Baankey Ki Crazy Baraat - First it was the trailer that caught my attention. Frankly, it was fairly engaging, and very importantly, entertaining too. Credit it to a good ensemble cast of seasoned comedians (Sanjay Mishra, Rajpal Yadav, Vijay Raaz, Rakesh Bedi) as well as its 'shaadi' theme, there is something about the film that made me a tad curious around what it has to offer. With a full-fledged album around it that has music by Vijayaa Shanker and lyrics by Ravi Basnet, there is further build up of something surprising in the offering.
As expected, it is a 'shaadi-byaah' number 'Baby Modern Modern' that kick-starts the proceedings for Baankey Ki Crazy Baraat. In the same mode as 'London Thumakda' [Queen], this one begins to entertain from the word 'go' and you actually want to check out how it has been picturised. To one's surprise, even its video is on the same lines as 'London Thumakda' and it is nice to see Tia Bajpai, otherwise seen in quite a few serious films (Haunted, 1920 - Evil Returns, Lanka), let her hair down and have some fun. This is made possible by the coming together of Sonu Nigam and Shivranjani Singh who are highly energetic.
Some good work is undone though by an item number thrown in, that is, 'Daant Saiyaan Ne'. From 'Beedi Jaialie' [Omkara] to now 'Daant Saiyaan Ne', at least 100 imitations have come in over the years and one can't recall more than 5-6 that have actually turned out to be popular. However, for some reasons, filmmakers today continue to throw in such rustic numbers, all of which end up not just sounding but also looking same. Unfortunately though, the end result is hardly impressive, and it is no different for this song either that has Vijayaa Shanker bringing herself behind the mike.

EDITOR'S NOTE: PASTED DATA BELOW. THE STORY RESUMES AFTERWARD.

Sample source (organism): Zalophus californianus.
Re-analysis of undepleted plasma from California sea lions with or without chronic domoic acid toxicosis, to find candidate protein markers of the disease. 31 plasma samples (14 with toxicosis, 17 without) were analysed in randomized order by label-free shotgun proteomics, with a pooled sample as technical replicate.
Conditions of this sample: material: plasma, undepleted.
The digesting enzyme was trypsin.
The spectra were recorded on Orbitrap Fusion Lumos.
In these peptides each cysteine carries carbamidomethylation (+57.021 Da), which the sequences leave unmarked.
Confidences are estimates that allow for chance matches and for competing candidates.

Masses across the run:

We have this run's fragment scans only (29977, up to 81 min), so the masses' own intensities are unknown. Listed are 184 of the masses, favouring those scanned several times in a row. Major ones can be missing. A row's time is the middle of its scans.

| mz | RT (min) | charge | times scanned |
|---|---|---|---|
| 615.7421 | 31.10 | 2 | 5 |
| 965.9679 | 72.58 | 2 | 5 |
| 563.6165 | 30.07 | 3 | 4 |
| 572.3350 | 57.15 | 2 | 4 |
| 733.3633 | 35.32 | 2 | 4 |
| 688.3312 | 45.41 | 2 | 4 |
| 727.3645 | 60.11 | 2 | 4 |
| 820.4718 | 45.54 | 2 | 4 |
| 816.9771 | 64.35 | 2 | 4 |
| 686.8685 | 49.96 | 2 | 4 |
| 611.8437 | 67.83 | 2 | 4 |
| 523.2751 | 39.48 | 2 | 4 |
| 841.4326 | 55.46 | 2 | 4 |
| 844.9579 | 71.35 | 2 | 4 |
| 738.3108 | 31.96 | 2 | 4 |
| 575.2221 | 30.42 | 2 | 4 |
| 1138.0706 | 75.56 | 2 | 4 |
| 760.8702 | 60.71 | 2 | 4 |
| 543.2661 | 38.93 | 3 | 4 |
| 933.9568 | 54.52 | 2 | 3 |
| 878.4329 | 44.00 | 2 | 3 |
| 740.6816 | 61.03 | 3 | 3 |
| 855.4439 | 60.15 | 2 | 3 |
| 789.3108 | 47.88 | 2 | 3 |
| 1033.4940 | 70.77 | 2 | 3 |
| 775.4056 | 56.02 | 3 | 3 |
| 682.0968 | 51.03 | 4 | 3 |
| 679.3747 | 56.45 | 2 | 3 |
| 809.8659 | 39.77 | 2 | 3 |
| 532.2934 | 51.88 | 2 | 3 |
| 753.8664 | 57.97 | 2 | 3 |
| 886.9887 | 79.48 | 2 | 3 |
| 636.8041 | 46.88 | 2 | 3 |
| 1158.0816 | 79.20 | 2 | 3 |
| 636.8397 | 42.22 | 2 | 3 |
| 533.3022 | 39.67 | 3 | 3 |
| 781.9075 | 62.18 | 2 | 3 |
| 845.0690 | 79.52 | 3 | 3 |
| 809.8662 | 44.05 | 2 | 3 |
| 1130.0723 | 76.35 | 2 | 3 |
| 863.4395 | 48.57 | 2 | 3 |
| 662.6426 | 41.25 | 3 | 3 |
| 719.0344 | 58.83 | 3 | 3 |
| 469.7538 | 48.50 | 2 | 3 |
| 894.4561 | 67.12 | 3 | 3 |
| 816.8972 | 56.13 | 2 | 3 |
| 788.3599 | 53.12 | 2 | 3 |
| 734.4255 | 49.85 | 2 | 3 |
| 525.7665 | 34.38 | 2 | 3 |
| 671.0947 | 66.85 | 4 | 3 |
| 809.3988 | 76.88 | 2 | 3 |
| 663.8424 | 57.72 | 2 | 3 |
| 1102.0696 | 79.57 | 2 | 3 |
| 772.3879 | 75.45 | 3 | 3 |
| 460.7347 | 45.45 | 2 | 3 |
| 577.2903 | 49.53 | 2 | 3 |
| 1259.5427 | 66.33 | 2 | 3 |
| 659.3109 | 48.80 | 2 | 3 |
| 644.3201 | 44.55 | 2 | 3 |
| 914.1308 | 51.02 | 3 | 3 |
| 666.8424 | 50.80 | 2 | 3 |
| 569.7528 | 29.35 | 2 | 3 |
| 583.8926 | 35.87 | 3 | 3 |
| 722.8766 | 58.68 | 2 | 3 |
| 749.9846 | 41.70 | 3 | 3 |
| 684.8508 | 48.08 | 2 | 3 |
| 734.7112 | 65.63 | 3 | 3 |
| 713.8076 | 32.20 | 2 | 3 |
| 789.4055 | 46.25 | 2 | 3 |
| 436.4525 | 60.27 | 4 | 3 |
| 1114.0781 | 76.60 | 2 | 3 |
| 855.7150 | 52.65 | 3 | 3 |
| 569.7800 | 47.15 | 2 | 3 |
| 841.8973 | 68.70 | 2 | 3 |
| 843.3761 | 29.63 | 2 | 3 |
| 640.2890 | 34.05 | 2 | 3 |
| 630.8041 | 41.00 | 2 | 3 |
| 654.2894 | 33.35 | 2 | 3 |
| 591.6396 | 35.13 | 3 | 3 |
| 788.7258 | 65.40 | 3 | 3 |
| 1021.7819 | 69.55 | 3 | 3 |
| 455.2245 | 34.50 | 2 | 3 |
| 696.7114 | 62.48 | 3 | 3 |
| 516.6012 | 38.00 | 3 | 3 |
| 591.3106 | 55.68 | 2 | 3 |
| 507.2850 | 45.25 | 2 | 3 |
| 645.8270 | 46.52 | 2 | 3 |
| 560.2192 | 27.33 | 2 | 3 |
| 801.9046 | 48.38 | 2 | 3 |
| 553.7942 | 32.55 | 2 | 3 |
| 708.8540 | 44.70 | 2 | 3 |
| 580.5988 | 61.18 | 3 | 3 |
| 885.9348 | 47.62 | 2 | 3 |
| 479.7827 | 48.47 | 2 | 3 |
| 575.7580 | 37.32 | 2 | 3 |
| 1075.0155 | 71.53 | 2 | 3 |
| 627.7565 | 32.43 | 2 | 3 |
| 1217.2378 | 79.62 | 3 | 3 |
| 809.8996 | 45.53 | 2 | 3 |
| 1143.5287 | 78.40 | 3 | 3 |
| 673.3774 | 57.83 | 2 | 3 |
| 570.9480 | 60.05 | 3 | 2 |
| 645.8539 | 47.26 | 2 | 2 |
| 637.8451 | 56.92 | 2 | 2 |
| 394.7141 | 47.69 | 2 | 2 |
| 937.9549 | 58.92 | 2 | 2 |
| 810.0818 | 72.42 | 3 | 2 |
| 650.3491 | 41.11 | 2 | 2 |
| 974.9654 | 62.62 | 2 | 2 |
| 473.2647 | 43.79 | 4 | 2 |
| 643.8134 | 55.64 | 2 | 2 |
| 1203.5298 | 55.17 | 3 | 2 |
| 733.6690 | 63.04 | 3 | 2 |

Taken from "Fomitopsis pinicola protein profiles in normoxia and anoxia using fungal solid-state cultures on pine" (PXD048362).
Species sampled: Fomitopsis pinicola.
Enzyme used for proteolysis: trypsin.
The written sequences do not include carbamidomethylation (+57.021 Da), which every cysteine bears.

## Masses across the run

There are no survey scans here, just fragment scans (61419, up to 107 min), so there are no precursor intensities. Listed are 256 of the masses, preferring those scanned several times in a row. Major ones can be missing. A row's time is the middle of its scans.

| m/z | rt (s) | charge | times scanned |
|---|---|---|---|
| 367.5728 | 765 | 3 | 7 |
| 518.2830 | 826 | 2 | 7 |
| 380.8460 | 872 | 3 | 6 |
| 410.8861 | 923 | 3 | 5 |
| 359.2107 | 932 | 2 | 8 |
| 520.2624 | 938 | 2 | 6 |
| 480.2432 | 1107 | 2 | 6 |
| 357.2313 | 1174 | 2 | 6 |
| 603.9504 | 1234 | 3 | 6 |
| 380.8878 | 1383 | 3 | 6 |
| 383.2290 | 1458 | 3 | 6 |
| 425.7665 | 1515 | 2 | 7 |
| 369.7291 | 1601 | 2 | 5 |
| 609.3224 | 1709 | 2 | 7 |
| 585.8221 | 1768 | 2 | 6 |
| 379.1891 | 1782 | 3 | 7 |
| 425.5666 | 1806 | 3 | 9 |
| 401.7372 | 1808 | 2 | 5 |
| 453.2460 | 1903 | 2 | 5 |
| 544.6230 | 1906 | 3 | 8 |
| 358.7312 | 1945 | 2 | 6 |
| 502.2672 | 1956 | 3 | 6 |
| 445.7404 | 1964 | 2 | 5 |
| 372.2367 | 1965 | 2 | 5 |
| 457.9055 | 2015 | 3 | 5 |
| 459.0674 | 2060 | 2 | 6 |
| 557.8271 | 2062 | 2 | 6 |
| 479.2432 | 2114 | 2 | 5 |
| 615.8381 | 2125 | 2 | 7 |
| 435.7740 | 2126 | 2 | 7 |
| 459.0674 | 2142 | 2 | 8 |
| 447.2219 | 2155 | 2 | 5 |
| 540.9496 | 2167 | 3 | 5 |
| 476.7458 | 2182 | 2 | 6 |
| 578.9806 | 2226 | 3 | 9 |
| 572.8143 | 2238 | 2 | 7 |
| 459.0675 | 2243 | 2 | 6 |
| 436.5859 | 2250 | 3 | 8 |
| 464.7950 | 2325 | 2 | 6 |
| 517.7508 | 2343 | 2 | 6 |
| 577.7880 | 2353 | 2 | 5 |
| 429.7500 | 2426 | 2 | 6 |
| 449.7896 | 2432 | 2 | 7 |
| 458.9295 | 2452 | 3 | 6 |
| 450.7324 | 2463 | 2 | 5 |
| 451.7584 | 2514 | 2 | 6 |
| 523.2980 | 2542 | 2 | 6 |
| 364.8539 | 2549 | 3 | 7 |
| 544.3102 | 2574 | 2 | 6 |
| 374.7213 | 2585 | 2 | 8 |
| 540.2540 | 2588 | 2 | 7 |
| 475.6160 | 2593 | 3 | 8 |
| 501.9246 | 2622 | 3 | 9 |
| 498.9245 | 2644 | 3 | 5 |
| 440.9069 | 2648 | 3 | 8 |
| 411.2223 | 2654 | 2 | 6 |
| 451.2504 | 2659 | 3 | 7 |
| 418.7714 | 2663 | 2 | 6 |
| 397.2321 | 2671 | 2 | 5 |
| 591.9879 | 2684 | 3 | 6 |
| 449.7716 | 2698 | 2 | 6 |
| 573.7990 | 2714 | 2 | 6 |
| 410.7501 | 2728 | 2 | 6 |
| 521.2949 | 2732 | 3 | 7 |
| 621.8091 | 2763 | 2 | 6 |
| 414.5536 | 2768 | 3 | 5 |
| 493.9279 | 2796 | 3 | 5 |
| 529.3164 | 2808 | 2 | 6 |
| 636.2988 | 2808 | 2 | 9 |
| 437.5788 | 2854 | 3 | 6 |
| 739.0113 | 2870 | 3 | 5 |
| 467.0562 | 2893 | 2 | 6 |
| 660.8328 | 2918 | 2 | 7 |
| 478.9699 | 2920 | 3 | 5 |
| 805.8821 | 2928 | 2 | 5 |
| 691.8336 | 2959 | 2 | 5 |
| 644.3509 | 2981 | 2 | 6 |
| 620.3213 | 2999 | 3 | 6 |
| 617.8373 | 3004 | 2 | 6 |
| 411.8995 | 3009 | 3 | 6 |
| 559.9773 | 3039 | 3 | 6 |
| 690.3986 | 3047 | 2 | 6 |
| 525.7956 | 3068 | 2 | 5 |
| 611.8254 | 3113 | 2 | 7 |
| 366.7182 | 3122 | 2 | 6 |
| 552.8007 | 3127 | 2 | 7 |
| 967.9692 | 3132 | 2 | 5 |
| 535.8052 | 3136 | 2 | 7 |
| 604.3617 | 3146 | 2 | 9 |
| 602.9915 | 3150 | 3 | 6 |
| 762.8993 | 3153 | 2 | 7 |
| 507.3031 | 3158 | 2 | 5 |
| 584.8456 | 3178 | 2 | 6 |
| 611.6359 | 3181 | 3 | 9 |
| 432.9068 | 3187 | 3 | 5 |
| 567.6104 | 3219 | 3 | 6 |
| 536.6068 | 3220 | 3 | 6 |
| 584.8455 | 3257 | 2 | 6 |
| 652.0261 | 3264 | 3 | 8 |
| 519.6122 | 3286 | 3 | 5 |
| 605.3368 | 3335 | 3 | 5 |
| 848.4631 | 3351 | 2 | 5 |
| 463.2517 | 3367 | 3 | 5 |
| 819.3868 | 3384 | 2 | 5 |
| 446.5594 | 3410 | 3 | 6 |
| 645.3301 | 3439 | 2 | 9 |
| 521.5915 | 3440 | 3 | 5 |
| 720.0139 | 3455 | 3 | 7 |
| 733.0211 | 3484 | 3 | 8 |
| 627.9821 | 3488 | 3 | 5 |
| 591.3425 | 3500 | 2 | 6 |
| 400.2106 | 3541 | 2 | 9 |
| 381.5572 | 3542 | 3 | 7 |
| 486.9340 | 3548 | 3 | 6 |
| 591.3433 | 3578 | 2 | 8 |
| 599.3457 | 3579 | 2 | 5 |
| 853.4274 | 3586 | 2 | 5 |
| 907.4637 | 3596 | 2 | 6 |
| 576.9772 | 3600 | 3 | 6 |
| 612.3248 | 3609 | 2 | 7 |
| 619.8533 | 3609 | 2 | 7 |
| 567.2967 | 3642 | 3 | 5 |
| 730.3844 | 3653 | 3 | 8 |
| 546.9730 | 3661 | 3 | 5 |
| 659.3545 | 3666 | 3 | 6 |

In this flip-flop of a soundtrack, there is some good variety thrown in with 'Yeh Kya Hua Hai' coming in next. Starting with the sound of a guitar, what impresses immediately is the modulation that is done to the voice of Abhishek Nailwal which makes you sit down, relax and hear what next five and a half minutes have to offer. A beautiful romantic number that has a Western base to it while beautifully blending with 'desi' melody, 'Yeh Kya Hua Hai' is not a number that you would mind listening again. No wonder, the song is repeated in an 'unplugged' version as well, which makes the wish come true.
If every second album has a 'desi' item number today, every fifth at the least has a Sufi number thrown in too. Baankey Ki Crazy Baraat is no different as Aftab Sabri and Hashim Sabri come together for 'Dum Ali'. What makes it different though is the coming in of Abhishek Nailwal which brings in a different touch to the number, hence bringing it into the zone that Bhatts had created long back with several KK numbers that had Emraan Hashmi front-facing it all. No wonder, the entire combination turns out to be really impressive and you actually want to play this Sufi-rock number all over again. A good track!
The album continues on a fun note with the title song 'Crazy Baraat' which has Vijayaa Shanker being heard in an avatar different from the one in 'Daant Saiyaan Ne'. A fast paced number that could well find itself being played in the background as some crazy events take place on screen, it fits in well into its situational setting, hence making for a quick-fire four and a half minutes. Meanwhile, lyricist Ravi Basnet also comes on the scene as a rapper and adds well to the 'band, baaja, baaraat' setting of the film.
Baankey Ki Crazy Baraat actually turns out to be a fun soundtrack and promises to go well with the film's narrative. Leave aside a forced item number ('Daant Saiyaan Ne') and you actually get a fairly entertaining album.
'Baby Modern Modern', 'Dum Ali', 'Yeh Kya Hua Hai'